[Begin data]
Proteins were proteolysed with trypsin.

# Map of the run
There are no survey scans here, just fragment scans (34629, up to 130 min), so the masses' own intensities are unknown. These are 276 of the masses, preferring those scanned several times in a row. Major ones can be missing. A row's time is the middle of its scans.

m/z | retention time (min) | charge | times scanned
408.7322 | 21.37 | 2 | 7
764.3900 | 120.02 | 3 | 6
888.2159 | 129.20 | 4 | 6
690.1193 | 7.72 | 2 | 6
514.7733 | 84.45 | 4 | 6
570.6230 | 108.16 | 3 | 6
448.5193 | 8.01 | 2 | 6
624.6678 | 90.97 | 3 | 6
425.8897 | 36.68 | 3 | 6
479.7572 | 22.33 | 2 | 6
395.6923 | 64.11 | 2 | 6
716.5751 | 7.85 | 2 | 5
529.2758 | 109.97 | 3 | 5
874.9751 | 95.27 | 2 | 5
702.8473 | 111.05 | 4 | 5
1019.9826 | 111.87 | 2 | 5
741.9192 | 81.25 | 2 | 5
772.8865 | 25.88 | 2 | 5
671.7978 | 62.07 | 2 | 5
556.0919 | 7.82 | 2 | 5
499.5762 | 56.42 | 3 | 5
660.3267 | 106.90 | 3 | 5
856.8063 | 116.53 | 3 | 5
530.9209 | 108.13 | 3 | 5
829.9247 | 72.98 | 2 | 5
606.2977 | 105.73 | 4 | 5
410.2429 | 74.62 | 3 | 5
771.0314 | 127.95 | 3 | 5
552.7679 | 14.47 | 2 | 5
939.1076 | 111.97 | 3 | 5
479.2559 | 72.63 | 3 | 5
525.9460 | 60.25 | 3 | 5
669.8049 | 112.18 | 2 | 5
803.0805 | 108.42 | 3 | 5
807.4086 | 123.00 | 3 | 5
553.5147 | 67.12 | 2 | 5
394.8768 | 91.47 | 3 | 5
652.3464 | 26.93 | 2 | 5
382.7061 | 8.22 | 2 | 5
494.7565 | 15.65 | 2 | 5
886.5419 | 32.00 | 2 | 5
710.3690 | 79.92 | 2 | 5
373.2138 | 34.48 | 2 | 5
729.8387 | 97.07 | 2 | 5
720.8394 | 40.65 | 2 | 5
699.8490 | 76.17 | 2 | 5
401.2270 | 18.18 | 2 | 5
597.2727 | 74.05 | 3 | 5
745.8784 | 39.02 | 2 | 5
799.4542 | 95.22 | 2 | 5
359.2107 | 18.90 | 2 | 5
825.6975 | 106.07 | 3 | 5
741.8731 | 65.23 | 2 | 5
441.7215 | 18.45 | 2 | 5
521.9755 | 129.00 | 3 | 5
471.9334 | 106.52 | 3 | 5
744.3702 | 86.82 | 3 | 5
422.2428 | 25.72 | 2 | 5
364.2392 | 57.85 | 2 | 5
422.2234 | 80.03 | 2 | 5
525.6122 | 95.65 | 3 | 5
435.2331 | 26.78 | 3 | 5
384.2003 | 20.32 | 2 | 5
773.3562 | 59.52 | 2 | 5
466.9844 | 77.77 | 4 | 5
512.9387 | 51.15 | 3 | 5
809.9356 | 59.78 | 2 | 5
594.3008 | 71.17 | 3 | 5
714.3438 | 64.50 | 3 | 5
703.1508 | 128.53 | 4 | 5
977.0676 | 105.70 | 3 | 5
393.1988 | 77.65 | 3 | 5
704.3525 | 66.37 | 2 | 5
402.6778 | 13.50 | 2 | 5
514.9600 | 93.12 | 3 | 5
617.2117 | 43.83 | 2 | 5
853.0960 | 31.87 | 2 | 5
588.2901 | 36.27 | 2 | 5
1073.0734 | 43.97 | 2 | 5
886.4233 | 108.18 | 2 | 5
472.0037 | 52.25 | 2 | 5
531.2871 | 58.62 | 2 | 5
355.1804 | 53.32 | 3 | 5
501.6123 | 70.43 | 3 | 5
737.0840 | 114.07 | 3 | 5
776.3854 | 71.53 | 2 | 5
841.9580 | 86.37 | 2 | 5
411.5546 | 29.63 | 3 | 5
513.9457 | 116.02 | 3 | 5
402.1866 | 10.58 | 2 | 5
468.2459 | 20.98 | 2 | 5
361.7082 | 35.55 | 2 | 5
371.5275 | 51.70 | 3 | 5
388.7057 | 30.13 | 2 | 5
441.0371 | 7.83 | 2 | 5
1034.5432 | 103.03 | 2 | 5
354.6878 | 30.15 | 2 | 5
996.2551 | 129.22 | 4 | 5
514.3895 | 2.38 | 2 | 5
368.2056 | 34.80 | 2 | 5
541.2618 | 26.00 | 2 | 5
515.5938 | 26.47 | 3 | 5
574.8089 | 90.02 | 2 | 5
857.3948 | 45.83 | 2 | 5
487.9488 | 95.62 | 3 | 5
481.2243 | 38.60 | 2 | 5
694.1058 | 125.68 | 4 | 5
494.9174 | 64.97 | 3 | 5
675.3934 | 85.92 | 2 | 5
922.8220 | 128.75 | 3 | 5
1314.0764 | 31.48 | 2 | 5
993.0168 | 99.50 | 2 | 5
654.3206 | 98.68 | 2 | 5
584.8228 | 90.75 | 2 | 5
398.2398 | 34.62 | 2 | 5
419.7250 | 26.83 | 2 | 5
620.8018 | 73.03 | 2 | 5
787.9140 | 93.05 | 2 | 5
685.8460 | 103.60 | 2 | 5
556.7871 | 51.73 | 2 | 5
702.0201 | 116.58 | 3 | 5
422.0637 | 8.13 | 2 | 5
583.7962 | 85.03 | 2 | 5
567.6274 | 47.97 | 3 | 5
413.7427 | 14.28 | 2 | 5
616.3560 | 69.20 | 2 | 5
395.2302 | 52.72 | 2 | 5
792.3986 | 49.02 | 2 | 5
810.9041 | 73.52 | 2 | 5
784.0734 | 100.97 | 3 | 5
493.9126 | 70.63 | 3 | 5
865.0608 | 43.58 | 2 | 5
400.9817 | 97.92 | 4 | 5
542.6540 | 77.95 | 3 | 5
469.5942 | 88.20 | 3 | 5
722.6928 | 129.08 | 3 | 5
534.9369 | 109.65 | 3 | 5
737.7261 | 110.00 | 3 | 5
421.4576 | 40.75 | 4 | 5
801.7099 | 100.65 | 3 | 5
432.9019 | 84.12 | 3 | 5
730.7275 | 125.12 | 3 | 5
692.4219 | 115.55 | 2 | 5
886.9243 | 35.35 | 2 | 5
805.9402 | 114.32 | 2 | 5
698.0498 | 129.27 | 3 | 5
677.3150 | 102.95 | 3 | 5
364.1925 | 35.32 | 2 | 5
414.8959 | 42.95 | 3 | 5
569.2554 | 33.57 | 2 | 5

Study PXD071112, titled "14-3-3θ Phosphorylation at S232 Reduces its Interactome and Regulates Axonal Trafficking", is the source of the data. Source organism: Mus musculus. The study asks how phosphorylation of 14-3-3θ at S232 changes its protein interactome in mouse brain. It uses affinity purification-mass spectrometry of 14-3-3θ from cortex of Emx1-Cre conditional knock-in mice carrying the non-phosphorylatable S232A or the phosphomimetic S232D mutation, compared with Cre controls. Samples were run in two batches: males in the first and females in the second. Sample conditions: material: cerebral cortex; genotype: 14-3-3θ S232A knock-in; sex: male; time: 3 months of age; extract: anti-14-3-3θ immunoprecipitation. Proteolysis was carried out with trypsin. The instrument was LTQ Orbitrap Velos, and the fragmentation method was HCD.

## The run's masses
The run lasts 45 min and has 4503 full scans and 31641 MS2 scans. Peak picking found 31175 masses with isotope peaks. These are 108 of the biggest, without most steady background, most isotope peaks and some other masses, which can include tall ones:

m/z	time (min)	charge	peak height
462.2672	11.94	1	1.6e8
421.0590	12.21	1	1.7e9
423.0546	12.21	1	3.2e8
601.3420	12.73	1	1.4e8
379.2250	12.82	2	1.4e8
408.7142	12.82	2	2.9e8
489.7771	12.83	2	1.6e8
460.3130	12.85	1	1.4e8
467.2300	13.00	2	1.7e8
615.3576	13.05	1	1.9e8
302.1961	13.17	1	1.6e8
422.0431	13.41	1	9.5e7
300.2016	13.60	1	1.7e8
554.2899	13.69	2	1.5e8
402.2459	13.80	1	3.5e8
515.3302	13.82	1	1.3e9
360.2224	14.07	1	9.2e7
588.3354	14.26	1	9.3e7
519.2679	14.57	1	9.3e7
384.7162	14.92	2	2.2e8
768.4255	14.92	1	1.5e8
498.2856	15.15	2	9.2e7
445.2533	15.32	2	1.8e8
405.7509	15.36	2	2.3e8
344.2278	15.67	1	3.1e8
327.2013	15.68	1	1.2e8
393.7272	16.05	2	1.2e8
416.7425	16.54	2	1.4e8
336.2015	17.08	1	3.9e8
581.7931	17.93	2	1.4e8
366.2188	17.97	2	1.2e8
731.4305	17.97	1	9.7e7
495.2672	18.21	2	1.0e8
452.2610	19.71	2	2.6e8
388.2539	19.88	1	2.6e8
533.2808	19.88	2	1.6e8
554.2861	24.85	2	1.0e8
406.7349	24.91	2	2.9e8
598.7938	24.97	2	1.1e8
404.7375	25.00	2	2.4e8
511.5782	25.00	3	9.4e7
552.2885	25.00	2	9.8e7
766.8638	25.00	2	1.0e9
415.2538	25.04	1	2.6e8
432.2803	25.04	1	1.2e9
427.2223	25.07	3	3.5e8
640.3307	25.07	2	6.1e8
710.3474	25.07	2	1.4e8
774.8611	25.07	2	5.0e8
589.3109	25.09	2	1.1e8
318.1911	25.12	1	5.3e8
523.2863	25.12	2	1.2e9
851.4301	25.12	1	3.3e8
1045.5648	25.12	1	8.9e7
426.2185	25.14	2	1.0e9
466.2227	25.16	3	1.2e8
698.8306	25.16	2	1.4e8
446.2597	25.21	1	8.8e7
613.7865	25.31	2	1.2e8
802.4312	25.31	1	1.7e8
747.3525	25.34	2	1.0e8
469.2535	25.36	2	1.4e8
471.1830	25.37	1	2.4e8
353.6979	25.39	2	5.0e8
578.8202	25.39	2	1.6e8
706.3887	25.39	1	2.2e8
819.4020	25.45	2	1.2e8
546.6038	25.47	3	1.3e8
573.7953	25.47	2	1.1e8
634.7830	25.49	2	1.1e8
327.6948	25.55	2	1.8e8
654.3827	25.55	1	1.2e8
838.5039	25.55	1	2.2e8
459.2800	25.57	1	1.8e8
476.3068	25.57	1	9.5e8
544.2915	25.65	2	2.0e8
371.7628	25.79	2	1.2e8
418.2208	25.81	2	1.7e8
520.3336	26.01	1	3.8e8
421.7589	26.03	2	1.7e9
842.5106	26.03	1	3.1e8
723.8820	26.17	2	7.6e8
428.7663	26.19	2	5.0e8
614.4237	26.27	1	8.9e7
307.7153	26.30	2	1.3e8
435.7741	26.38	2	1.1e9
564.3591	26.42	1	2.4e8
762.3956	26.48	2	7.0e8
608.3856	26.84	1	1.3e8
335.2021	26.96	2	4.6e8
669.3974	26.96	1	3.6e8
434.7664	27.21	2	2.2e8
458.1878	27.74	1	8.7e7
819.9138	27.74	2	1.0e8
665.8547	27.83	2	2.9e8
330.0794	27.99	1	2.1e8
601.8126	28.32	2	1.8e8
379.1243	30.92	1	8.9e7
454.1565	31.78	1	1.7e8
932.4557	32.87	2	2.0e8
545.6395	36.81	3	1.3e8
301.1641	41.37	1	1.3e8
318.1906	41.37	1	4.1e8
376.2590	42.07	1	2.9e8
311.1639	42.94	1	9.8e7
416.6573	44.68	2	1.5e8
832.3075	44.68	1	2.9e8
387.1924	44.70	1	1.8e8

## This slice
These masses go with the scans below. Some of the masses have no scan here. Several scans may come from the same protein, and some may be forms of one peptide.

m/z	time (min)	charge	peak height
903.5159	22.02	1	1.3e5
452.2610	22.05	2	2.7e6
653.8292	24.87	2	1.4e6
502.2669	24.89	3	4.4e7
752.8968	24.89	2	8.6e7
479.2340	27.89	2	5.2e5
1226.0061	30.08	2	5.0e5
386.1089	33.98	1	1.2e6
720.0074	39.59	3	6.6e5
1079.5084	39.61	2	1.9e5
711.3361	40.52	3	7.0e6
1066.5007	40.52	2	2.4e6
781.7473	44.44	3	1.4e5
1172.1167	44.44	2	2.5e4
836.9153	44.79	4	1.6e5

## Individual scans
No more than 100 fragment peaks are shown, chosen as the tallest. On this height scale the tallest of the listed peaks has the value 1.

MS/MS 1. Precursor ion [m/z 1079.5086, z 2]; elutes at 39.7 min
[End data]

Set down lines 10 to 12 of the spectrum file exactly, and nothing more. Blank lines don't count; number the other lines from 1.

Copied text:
570.6230 | 108.16 | 3 | 6
448.5193 | 8.01 | 2 | 6
624.6678 | 90.97 | 3 | 6